Autumn is a change of scenery, from green to yellow or red, portending winter in whatever form it comes (snow or rain, or sunny albeit milder days) and now is the time to plant spring-blooming bulbs in the northern hemisphere. Today I planted forty daffodils and I anticipate bright yellow spring blooms (and hope the deer continue to dislike daffodils).
My neighbor, Laura, came out after I’d finished planting and asked, “how do you know how deep to plant them?” That’s easy, there was a diagram on the package illustrating daffodil bulbs roots down and five inches underground.
As in any sort of planting (although autumn planting has a more measured pace than in spring*), there is the digging but also the anticipation and inspiration. In April 1802, William Wordsworth encountered a winding path of blooming daffodils and subsequently composed the poem that begins “I wandered lonely as a cloud…” From daffodils as inspiration, Wordsworth got a poet’s wish, to place a moment of experience into a poem that survives centuries. Unlike Wordsworth’s enduring poem, cut and brought indoors, daffodils in a vase bestow only an ephemeral beauty and fragrance.
My forty daffodil bulbs will never be the “daffodils, path to the corner” that my sister enjoyed last year, and planted the previous autumn (or autumns) but, scattered between young shrubs, the daffodils I planted today will add a cheeriness next April when the ground is still drably carpeted with dry brown pine needles.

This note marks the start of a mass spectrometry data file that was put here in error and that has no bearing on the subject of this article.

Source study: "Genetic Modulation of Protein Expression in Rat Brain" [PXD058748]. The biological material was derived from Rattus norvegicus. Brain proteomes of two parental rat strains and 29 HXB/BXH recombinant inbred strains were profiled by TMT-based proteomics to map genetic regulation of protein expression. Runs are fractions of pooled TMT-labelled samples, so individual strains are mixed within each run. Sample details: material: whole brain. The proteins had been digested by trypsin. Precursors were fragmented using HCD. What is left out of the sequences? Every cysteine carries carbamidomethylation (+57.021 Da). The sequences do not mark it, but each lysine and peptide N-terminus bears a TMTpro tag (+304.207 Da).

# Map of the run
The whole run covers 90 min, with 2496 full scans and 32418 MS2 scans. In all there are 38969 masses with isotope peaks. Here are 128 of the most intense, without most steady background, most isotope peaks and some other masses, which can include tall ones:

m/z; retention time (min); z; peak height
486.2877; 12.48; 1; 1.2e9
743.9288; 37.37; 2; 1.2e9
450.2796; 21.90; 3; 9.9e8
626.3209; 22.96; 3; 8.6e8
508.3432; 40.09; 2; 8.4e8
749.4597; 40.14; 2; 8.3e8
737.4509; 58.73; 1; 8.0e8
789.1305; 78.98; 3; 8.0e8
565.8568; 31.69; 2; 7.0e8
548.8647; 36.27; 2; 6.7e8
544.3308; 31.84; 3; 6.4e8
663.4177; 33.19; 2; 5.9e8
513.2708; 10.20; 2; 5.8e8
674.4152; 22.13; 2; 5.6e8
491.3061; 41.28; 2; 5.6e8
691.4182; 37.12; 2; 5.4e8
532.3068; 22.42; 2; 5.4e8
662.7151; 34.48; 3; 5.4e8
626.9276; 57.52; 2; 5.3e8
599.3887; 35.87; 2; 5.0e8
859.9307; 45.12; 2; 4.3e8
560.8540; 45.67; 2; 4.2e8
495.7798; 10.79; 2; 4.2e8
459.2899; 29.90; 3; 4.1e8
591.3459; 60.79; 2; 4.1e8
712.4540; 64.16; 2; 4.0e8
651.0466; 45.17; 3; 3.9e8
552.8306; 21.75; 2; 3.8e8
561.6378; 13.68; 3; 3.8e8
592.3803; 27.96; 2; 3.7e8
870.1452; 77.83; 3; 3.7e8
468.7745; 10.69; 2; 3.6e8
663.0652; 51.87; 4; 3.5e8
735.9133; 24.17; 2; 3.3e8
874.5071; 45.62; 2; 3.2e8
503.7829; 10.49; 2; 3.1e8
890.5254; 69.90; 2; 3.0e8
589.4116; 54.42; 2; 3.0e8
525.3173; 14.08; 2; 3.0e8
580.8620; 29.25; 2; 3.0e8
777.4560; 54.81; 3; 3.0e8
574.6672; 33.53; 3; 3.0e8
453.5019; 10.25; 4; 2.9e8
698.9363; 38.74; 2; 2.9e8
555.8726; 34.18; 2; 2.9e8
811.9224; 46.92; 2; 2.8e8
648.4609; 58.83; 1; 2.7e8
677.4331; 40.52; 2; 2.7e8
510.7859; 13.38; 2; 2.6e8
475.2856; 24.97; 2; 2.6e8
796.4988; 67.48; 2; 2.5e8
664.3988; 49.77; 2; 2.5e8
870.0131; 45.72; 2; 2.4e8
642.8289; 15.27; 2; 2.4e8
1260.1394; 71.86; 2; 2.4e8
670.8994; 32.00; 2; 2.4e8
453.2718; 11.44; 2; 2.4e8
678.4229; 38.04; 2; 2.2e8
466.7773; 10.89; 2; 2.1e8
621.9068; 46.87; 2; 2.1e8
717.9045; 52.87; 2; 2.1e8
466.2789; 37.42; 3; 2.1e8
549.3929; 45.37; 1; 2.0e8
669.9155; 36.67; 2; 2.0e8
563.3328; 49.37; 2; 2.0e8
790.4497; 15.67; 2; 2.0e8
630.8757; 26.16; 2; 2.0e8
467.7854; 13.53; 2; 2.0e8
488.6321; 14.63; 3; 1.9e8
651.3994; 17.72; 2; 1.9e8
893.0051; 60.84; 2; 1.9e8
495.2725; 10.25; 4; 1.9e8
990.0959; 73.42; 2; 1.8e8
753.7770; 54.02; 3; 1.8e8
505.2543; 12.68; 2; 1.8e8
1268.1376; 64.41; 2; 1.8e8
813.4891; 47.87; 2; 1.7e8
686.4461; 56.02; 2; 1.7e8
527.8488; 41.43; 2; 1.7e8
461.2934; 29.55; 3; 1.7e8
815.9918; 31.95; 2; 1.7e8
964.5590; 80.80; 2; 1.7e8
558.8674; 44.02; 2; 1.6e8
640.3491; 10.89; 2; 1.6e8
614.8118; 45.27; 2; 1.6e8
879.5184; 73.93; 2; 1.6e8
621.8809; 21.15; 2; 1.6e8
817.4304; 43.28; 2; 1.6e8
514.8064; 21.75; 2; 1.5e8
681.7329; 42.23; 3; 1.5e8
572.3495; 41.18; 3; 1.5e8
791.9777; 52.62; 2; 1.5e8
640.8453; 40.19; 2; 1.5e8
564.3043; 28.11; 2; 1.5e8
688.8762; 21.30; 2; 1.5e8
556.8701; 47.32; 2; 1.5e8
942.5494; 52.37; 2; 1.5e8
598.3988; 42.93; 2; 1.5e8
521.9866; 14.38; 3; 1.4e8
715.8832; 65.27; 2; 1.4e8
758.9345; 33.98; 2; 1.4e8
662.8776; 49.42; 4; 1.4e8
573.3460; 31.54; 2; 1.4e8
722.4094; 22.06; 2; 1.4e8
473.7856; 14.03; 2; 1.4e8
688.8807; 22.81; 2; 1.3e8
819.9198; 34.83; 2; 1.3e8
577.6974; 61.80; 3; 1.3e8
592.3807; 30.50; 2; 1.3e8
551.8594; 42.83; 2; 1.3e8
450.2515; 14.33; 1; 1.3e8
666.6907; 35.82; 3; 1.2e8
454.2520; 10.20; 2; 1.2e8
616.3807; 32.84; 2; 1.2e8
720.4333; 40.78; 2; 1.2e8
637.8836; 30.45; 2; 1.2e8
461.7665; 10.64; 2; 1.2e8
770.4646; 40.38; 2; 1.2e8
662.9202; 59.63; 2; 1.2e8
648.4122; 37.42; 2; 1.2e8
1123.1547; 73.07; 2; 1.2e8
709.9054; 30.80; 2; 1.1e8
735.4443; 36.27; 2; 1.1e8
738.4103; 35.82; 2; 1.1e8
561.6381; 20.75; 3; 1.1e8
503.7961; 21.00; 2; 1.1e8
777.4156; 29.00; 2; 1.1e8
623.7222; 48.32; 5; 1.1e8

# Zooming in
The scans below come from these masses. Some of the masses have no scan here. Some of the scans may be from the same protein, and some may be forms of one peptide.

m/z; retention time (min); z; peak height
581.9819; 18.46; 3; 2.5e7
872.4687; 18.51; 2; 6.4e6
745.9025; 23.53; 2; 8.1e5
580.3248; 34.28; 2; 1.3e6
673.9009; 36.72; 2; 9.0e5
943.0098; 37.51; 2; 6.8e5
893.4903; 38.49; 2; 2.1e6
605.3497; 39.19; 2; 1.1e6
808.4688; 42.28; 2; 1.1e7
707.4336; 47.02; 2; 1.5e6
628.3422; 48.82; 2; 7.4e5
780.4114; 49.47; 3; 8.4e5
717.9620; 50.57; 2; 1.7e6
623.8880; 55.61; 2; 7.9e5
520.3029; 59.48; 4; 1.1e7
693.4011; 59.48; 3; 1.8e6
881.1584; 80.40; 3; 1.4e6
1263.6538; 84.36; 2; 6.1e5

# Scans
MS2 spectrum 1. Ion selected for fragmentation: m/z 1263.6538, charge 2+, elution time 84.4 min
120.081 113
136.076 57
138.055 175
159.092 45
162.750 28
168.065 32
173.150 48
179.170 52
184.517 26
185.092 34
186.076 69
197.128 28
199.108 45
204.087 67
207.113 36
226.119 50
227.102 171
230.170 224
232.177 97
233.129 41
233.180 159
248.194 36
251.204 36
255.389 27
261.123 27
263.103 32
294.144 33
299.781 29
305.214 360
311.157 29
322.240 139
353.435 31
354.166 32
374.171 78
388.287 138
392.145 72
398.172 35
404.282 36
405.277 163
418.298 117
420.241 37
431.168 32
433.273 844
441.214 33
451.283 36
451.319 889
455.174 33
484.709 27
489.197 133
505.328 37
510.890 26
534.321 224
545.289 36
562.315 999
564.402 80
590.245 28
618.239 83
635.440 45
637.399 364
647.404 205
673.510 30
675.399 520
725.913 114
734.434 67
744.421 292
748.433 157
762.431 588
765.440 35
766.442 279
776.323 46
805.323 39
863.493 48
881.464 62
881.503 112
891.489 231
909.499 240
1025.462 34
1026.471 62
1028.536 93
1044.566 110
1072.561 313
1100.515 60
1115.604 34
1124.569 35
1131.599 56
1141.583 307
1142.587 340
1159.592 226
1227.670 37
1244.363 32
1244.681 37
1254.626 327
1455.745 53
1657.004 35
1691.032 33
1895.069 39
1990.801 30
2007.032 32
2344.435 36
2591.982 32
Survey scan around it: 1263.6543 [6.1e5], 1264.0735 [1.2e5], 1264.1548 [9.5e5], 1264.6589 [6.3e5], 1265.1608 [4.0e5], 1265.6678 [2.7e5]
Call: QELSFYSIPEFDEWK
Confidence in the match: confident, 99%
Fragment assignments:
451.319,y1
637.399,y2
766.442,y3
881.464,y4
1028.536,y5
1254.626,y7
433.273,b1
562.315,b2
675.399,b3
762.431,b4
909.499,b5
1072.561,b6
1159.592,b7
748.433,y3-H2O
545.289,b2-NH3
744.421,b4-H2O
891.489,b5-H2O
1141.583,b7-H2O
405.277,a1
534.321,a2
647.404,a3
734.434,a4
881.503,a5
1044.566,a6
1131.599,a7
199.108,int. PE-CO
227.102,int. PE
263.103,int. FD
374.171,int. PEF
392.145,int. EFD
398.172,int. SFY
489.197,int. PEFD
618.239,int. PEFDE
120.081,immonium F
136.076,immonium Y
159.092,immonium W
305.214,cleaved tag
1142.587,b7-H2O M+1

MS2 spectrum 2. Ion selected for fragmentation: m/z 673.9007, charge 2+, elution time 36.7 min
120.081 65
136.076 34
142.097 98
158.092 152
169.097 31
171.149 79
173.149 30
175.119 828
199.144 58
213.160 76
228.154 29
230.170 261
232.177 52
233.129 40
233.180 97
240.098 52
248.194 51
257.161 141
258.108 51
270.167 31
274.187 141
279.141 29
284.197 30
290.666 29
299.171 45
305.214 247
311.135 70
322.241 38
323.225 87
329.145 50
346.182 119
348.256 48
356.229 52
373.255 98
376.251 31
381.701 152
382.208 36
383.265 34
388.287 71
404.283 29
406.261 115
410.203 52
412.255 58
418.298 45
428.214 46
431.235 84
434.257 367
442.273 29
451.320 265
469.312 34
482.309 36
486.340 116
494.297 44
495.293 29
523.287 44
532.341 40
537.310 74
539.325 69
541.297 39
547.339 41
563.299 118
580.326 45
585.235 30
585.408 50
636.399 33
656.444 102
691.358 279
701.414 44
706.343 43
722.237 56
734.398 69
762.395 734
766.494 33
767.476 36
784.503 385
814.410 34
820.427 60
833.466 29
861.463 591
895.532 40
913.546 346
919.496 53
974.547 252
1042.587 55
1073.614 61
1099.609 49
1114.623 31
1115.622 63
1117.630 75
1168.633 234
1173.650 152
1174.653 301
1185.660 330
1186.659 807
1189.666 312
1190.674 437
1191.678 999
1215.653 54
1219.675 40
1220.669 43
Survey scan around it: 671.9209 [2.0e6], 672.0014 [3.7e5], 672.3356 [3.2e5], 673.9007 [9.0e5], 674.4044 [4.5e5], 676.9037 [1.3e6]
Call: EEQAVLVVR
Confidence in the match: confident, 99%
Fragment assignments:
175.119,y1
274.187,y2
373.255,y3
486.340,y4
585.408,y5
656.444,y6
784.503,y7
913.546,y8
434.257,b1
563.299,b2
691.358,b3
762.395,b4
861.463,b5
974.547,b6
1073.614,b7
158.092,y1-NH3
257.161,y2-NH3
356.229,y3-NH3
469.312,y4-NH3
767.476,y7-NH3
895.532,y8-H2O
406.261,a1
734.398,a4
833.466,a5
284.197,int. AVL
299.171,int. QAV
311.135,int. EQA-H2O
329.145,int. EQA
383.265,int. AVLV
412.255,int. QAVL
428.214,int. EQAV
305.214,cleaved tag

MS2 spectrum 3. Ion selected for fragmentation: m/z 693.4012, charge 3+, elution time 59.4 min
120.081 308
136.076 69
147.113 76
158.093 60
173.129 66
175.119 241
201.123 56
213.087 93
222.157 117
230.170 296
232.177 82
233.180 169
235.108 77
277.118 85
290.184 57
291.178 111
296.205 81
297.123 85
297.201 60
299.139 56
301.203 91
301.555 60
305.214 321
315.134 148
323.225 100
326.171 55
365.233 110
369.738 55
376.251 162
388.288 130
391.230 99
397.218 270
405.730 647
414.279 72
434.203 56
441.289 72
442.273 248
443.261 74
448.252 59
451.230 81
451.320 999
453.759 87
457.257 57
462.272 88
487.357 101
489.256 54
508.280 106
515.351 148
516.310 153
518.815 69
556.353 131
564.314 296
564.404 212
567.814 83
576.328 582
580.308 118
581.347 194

Have you planted daffodils, or other spring flowering bulbs? What did you plant?
Daffodils by William Wordsworth
I wandered lonely as a cloud
That floats on high o’er vales and hills,
When all at once I saw a crowd,
A host, of golden daffodils;
Beside the lake, beneath the trees,
Fluttering and dancing in the breeze.
Continuous as the stars that shine
And twinkle on the milky way,
They stretched in never-ending line
Along the margin of a bay:
Ten thousand saw I at a glance,
Tossing their heads in sprightly dance.
The waves beside them danced; but they
Out-did the sparkling waves in glee:
A poet could not but be gay,
In such a jocund company:
I gazed–and gazed–but little thought
What wealth the show to me had brought:
For oft, when on my couch I lie
In vacant or in pensive mood,
They flash upon that inward eye
Which is the bliss of solitude;
And then my heart with pleasure fills,
And dances with the daffodils.
Notes & Sources:
Daffodil photo and daffodil planting by Cory Eberhart. See Daffodils To The Corner, April 21, 2012.
Facsimile of poem by W. Wordsworth: http://en.wikipedia.org/wiki/I_Wandered_Lonely_as_a_Cloud